AT&T, Comcast, Verizon and other telecom giants want to tamp down on the scourge of robocalls.
Americans are getting bombarded with unwanted phone calls about everything from fake charities and security services to fraudulent tax collectors. More than 47.8 billion robocalls were made in 2018 alone, both legal and illegal — a 57% increase over the previous year, according to YouMail, a third-party robocall blocking software company. New voice-masking technologies cold also be making the calls more dangerous.
Verizon plans to make its spam detection and blocking app free for its wireless customers in the next few days. AT&T and Comcast also recently announced that they tested a new tool for identifying "spoofed" calls, which have allowed robocallers use fake numbers. Most major telecom companies plan to put the new technology to use by the end of the year.
Comedian John Oliver, host of HBO's "Last Week Tonight," blasted regulators during his show earlier this month for not doing more to combat the issue. He pledged to hound the US Federal Communications Commission with robocalls of his own design until they addressed the problem. (HBO, like CNN, is owned by AT&T.)
FCC chairman Ajit Pai had already ramped up pressure on the industry to address the problem on its own.
Companies are taking the problem "extremely seriously," says Jim McEachern, a senior technology consultant at telecom industry association ATIS.
Verizon announced in January that it planned to stop charging users for an app that can identify and block malicious robocalls and spam. It's expected to make that move official in the next few days. The app, which previously cost about $3 per month, will be free to download on iPhone and Android devices.
Its competitors, including AT&T and T-Mobile, offer similar services and apps.
But there's a problem: The apps flag and filter calls based on whether the incoming phone number is listed in a database of known spammers, and that database is extremely unreliable, McEachern said.
It was cobbled together based on which numbers customers have complained about. But spammers and fraudsters have long been able to use a technique called "spoofing" to mask their numbers from caller IDs and make it look like they're calling from somewhere else, even your own phone number.
That means some legitimate phone numbers have ended up in the database, while bad actors have been able to slip by spam blockers.
A new tool that AT&T and Comcast successfully tested last week aims to tackle that issue. Called "SHAKEN/STIR," a James Bond reference, the program aims to identify which calls are spoofed and which are placed directly between two customers. Companies will work together to verify calls across the industry, so that a person using an AT&T wireless phone, for example, can be verified when they call a Comcast landline.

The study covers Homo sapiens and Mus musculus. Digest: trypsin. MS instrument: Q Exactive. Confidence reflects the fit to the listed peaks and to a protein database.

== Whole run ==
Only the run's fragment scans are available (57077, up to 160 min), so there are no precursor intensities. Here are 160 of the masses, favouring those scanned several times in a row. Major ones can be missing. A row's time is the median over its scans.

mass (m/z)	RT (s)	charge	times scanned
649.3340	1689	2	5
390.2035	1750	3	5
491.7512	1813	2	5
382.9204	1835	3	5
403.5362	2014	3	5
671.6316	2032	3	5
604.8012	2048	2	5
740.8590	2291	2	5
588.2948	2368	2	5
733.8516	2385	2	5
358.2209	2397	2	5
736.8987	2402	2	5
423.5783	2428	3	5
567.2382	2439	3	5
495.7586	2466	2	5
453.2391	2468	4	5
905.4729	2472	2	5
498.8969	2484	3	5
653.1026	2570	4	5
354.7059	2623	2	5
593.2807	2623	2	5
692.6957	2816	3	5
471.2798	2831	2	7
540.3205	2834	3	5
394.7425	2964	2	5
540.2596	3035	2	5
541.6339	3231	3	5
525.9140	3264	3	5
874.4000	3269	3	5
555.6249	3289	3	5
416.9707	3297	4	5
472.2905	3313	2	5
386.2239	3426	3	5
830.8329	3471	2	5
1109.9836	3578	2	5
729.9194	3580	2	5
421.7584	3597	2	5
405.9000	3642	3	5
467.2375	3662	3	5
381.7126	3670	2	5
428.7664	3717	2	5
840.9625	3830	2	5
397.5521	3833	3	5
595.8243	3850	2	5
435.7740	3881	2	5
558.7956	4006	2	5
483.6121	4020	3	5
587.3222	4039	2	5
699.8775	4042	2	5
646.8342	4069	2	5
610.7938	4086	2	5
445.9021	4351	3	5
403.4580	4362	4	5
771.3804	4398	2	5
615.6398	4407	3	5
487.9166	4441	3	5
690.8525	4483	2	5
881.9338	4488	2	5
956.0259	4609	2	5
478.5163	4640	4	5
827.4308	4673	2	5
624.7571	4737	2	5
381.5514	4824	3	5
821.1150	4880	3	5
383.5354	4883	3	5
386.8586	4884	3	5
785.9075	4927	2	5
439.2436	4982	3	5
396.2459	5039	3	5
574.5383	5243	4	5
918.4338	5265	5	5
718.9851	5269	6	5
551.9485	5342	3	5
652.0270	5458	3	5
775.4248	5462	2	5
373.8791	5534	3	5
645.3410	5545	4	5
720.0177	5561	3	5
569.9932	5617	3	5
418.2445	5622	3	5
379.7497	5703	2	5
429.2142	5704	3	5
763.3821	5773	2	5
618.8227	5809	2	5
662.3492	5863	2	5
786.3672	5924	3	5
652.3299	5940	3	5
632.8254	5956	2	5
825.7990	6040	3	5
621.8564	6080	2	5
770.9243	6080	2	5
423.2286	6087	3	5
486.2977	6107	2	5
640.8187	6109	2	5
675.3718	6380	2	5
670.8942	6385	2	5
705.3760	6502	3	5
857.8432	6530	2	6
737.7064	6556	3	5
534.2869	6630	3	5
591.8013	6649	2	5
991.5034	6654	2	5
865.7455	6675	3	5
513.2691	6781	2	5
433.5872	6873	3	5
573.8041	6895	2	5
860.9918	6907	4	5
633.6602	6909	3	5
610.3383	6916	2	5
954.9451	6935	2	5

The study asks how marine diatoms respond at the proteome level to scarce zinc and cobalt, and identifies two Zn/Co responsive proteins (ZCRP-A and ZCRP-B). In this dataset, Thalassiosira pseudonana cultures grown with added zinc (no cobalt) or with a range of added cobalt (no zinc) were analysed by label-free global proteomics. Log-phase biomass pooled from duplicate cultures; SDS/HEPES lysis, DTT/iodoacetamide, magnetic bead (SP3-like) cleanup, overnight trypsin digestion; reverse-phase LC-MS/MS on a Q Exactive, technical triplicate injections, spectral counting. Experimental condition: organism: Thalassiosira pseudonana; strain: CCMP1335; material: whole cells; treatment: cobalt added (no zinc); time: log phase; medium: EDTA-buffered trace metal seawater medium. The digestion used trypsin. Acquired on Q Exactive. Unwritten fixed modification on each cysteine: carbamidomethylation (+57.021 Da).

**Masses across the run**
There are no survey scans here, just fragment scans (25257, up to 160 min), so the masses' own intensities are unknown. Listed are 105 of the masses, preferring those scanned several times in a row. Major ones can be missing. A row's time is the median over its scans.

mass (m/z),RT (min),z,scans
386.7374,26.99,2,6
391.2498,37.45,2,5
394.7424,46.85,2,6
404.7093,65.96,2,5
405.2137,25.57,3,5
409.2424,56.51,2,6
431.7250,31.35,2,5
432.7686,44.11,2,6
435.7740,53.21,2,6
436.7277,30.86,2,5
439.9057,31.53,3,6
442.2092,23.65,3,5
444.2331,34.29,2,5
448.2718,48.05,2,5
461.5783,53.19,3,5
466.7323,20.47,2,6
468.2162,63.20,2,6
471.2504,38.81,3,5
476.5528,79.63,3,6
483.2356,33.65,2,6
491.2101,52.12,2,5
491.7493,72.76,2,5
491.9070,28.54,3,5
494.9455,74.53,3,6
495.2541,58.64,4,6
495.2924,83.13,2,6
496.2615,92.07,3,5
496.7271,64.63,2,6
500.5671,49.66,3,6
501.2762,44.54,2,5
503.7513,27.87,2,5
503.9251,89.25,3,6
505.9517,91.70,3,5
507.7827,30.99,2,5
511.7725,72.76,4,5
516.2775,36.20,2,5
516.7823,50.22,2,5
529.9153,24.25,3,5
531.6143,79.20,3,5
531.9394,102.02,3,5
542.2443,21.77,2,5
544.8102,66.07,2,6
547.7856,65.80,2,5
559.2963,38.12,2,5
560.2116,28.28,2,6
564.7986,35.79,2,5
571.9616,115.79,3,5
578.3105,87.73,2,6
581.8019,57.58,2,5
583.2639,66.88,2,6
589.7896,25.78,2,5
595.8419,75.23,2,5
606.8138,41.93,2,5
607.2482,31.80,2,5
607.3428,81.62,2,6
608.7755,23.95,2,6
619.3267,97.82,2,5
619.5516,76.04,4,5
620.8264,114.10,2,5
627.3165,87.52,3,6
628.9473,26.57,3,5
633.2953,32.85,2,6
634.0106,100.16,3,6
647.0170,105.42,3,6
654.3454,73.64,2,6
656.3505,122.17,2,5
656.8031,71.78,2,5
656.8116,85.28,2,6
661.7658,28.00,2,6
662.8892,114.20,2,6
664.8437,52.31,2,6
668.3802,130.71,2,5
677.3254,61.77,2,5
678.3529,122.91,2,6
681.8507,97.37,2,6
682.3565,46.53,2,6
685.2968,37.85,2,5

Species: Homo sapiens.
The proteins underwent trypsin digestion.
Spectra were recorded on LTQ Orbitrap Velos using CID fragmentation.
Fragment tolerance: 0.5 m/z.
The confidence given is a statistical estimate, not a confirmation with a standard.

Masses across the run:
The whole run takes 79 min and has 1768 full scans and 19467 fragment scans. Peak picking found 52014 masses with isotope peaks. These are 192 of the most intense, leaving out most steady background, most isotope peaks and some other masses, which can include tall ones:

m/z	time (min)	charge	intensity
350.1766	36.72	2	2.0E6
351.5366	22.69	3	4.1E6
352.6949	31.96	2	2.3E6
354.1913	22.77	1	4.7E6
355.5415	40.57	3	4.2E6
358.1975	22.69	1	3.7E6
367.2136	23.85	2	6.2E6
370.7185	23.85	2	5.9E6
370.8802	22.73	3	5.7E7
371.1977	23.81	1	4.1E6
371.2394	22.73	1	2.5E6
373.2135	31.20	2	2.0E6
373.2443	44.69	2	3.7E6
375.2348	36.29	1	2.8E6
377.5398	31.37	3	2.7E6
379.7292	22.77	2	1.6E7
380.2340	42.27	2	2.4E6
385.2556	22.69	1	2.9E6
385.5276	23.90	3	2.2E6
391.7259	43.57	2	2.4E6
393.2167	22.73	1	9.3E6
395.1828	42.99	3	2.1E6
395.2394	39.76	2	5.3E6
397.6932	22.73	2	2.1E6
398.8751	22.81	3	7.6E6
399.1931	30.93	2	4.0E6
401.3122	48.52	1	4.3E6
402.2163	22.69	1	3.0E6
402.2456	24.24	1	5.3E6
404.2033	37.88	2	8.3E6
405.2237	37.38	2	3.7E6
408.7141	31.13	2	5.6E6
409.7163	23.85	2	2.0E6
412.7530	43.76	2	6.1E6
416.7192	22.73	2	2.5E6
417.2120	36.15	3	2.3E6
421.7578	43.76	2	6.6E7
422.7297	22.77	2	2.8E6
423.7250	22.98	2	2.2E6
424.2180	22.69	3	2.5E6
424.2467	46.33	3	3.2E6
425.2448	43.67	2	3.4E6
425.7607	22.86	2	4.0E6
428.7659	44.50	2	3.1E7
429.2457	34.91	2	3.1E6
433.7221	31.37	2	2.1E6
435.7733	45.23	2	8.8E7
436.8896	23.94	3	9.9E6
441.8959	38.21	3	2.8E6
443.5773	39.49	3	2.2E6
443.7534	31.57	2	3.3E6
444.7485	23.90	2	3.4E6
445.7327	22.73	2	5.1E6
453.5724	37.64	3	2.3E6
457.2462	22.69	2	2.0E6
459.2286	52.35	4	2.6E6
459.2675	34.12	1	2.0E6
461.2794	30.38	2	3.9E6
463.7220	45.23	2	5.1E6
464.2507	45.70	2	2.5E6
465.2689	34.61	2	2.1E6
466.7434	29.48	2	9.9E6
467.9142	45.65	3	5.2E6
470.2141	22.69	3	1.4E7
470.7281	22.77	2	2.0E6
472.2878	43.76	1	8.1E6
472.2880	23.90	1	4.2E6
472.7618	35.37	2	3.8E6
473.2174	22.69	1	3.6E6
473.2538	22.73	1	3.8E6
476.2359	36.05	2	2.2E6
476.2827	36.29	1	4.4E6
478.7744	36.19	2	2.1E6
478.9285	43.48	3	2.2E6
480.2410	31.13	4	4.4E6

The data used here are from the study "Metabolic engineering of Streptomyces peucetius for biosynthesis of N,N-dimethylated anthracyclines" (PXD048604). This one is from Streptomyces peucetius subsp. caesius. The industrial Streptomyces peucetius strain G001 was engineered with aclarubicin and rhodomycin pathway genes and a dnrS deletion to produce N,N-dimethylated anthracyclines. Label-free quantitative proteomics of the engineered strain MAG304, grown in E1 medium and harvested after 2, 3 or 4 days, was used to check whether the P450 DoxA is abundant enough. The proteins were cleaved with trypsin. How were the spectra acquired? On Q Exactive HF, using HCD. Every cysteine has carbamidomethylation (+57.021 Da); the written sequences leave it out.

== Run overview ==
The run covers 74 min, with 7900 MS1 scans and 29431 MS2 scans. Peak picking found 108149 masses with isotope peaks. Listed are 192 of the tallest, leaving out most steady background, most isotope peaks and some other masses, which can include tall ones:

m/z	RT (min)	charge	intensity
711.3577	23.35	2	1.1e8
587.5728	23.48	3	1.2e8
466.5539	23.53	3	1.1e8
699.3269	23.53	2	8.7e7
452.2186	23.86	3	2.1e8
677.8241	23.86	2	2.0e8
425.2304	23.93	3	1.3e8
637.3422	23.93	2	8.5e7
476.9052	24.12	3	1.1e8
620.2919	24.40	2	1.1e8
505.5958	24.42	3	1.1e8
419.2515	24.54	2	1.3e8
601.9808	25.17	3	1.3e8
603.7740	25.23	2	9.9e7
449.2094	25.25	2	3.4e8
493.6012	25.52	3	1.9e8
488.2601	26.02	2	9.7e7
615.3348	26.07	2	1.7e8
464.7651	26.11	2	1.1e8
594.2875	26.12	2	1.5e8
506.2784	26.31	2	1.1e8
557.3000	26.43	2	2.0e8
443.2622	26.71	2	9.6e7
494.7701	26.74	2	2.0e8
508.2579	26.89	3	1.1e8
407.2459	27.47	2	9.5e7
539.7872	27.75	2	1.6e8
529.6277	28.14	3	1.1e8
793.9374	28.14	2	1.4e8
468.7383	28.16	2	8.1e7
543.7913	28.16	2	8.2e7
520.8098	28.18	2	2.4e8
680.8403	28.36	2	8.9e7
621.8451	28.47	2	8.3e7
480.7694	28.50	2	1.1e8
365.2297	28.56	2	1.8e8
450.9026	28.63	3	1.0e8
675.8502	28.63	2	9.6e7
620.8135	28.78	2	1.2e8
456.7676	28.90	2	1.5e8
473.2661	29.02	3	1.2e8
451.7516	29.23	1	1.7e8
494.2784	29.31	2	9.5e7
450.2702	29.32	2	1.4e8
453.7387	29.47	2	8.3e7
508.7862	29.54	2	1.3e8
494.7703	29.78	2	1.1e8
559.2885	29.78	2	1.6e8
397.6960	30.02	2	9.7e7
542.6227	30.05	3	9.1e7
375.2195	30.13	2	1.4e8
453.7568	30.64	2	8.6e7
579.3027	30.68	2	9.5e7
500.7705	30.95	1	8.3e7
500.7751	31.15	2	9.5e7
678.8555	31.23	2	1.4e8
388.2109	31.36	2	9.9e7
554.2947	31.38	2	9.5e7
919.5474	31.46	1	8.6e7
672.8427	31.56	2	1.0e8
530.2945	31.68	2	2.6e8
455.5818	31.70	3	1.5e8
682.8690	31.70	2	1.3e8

Verizon is expected to announce Thursday that it will be the first company to roll out "SHAKEN/STIR" on its wireless network, a spokesperson said.
FCC commissioner Pai wants telecom companies across the board to roll out the technology by the end of the year. A long list of providers have committed to doing so.
"If these tools are not implemented this year, we are committed to taking regulatory action," an FCC spokesperson told CNN Business in an email Wednesday.
But experts say none of these tools offer a wholesale solution to the robocall problem.
Some legitimate callers use spoofing: Workplaces, for example, often spoof outgoing calls to look like they're coming from a 1-800 number or to mask an employees' direct extension. So the industry will still rely on customers to report which calls are coming from spammers.
But it will build a "concrete foundation" for better combating the problem in the future, said McEachern, the consultant at ATIS, which is spearheading "SHAKEN/STIR" development. It will allow the industry to make drastic improvement to the database of blacklisted phone numbers, he said, and improve robocall blocking over time.
"I liken it to email spam," McEachern told CNN Business. "There was a time when basically everyone was predicting that email would be useless because you wouldn't be able to find your real messages, but a number of new techniques and standards were implemented, and slowly they began to stop the growth."
McEachern predicts that it will take about three to five years before robocalls are considered a thing of the past. And even then, the industry will have to stay vigilant about addressing new technologies.
"Will fraudsters be able to find workarounds? Of course they will," he said.